Here’s two good options for getting started:
- Vanguard – This is where I invest my own money using their target date retirement fund. Their minimums are $1,000.
- Betterment – Is my recommendation for those who prefer a totally hands off approach. Their minimums start at $1.
# 3) Minimize Fees
Why do so many investors, including professionals, underperform the market?
One reason is fees.
A large percentage of the 6.69% gap between between index funds and active investors is fees.
Fees for transactions, management fees, fees to attract new investors, etc…
Investment companies make money with fees. These fees subtract from the money you make.
Fortunately, fees are something you can control.
Betterment as I mentioned above has a .25% fee.
Vanguard’s Target Date Retirement Fund has a .16% fee.
# 4) Minimize Taxes
What else can you control?
Every dollar you don’t pay in taxes goes towards increasing your overall return.
The smart strategy here is to invest in retirement accounts like IRAs and 401(k)s.
More advanced strategies including tax loss harvesting and allocating your assets properly within retirement accounts and taxable accounts.
This is something Betterment can take care of for you (at no additional fee).
# 5) Automate Contributions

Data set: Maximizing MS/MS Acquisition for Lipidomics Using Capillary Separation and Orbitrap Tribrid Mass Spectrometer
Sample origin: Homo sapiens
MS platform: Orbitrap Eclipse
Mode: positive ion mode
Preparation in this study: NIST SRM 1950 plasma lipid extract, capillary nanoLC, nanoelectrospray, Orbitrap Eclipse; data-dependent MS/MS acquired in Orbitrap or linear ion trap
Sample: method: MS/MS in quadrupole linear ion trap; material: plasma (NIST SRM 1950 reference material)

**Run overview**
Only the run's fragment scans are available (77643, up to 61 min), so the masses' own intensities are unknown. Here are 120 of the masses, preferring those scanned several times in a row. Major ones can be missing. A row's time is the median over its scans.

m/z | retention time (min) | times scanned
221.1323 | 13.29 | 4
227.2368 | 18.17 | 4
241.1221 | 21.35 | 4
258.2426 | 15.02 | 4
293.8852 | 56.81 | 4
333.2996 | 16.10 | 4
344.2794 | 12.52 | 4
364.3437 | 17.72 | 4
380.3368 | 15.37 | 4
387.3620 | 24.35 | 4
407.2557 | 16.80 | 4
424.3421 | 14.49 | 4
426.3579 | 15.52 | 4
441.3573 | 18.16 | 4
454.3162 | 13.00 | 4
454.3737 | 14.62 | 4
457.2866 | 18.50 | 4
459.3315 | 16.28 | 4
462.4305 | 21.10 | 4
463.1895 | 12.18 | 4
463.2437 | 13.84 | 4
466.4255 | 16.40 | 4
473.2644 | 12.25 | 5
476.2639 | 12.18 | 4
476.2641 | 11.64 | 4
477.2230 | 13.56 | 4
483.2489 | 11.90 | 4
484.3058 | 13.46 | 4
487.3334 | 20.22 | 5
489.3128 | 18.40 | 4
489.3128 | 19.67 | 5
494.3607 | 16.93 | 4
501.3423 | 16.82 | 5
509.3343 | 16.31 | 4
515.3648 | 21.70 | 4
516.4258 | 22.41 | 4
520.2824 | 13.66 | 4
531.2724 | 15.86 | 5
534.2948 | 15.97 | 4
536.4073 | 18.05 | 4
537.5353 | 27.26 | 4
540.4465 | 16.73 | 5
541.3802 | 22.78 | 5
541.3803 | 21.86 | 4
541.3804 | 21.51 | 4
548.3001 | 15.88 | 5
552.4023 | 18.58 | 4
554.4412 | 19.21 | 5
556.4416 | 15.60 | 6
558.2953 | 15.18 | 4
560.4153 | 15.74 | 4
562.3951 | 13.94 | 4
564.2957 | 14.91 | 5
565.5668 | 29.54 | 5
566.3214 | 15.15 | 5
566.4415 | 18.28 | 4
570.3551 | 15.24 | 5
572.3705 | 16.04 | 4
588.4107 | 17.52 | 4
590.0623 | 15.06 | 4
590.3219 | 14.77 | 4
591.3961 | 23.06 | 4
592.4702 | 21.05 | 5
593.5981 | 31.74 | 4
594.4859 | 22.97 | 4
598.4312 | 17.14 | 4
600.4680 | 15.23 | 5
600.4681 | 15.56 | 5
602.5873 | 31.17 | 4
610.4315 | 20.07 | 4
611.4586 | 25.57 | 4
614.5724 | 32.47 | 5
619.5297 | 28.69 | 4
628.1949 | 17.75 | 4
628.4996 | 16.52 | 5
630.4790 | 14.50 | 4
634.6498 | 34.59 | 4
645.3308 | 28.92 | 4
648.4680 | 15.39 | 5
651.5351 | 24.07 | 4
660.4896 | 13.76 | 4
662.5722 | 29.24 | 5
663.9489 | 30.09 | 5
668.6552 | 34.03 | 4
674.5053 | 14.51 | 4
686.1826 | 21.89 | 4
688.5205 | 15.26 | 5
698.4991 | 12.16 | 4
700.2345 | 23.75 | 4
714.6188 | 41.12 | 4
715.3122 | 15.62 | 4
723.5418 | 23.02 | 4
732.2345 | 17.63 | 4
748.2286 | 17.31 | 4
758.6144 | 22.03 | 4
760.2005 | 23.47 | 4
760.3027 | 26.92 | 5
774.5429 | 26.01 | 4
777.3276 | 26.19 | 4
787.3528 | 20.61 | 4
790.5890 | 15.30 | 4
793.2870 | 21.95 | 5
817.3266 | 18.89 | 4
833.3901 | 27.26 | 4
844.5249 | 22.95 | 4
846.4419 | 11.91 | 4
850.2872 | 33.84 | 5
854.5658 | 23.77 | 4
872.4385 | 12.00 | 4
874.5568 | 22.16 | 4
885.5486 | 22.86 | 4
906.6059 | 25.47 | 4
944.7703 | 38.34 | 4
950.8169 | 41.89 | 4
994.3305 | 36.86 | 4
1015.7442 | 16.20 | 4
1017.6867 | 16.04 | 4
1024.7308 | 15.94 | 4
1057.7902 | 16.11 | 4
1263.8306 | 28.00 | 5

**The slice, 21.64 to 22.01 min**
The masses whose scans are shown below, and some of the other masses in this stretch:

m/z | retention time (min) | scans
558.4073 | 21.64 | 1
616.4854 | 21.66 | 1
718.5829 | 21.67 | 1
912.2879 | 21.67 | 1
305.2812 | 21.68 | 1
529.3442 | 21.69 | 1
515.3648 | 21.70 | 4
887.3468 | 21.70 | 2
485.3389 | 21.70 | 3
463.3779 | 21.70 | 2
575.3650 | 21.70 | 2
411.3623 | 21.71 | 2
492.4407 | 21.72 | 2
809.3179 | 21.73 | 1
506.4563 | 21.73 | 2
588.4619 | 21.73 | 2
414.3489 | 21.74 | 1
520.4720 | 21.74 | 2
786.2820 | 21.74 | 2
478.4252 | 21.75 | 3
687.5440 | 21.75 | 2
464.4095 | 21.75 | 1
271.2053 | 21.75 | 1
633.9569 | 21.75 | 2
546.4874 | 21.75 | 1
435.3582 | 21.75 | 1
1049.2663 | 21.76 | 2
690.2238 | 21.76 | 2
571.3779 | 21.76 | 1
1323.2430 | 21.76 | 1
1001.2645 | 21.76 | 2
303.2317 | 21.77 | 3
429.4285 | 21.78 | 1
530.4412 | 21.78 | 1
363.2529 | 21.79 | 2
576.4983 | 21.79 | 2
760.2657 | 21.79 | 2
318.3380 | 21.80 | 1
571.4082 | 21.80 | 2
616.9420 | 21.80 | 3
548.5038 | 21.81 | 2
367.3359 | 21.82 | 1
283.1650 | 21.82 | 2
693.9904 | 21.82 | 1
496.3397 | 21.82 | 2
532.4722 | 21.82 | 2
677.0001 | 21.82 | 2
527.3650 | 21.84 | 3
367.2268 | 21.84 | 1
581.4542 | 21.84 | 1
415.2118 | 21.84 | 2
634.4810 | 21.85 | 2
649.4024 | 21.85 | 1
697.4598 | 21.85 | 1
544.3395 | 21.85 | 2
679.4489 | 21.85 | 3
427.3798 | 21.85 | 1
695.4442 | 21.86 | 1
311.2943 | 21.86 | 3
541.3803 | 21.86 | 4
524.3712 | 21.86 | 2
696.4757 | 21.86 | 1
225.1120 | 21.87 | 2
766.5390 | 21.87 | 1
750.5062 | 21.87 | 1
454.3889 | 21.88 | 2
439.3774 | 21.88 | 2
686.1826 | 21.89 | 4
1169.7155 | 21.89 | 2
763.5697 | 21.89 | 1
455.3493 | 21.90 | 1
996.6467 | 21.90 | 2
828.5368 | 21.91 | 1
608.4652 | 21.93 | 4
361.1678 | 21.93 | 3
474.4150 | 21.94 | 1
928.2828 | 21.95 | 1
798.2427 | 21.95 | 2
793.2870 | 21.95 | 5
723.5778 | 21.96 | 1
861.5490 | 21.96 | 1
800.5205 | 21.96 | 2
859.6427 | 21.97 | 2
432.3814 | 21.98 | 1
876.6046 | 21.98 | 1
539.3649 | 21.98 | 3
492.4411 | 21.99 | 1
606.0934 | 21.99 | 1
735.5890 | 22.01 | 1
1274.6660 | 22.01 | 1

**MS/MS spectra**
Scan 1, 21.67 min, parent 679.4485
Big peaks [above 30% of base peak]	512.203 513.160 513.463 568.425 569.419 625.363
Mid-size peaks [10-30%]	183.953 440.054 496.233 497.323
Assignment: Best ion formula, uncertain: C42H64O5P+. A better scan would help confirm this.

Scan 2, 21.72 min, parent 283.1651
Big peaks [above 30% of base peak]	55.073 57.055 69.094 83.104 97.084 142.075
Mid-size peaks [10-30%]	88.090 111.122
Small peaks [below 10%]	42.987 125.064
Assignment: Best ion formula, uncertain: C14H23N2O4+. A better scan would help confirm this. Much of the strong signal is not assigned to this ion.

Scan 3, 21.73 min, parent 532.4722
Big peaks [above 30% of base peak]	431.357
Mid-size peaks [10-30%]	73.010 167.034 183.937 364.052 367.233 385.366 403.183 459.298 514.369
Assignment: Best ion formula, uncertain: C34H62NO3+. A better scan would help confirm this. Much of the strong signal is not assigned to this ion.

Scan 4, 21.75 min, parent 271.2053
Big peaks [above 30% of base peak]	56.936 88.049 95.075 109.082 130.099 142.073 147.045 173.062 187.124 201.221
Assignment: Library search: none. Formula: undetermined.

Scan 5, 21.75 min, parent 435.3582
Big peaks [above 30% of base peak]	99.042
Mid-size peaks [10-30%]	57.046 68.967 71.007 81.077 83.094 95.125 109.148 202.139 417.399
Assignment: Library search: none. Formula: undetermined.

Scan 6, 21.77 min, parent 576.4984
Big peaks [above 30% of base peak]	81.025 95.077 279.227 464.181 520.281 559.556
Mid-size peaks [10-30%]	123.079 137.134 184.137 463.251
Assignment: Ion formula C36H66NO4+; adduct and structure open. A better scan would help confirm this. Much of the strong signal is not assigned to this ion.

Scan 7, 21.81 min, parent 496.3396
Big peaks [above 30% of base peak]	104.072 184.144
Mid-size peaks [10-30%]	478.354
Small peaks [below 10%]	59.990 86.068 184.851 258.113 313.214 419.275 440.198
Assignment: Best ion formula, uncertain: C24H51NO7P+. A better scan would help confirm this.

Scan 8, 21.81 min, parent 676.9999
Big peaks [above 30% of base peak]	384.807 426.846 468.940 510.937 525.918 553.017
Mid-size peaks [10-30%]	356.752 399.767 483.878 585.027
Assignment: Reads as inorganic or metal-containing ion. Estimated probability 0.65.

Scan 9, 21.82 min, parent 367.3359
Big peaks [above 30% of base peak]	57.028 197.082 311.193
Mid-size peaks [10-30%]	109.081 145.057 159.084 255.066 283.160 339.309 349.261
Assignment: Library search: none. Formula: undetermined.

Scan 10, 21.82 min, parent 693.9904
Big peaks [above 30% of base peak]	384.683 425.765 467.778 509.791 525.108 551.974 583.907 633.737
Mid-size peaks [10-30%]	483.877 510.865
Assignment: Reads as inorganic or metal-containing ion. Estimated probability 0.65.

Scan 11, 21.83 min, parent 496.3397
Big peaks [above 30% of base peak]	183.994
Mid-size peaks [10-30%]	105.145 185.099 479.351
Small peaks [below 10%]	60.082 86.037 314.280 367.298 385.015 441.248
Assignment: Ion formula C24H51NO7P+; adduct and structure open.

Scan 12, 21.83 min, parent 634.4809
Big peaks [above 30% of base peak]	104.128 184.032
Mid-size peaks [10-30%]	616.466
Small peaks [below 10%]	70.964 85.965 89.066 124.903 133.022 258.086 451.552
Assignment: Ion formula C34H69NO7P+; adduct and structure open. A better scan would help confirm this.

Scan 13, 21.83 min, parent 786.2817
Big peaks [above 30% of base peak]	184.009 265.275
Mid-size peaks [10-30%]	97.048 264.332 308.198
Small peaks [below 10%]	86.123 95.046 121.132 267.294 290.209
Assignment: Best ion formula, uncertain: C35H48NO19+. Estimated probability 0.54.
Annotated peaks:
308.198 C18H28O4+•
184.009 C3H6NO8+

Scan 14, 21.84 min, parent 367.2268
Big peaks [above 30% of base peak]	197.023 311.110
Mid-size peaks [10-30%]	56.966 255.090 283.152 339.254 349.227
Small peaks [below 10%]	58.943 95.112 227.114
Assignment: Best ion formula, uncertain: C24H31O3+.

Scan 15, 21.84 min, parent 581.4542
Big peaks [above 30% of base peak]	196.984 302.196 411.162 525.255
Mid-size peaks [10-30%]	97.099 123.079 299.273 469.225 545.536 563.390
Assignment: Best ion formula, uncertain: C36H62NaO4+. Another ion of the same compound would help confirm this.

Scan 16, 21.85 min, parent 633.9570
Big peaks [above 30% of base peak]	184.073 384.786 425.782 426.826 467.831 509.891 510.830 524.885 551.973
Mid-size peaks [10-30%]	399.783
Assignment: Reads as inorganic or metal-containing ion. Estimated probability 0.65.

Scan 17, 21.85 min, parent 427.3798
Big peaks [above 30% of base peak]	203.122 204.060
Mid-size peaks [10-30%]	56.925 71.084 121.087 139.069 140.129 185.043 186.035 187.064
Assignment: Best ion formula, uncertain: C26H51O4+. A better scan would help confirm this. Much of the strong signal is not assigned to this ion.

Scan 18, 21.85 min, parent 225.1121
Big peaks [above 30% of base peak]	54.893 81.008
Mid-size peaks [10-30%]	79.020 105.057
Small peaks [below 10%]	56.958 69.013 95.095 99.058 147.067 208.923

You don’t want to think too much about investing.
Automate as much as your savings as you can. For some this means investing into a 401(k). For others, it may mean setting up automatic withdrawals from your bank account to an IRA or taxable account.
# 6) Set Alerts To Increase Saving Rates
Your savings rate determines the speed at which you accumulate wealth. The larger the gap between your income and expenses the better.
Most of us decide one day to save say 10% or so in their 401(k) then leave it at that. Years go by without considering to increase that amount, even after multiple income increases.
Instead, get in the habit of increasing your savings rate.
Try to increase the amount you save of your income by 1% a quarter. That’s very doable. It will take just over 6 years to reach a 25% savings rate.
Something I do myself is to have a Calendar alert to remind my to increase my savings rate by 1% every 90 days.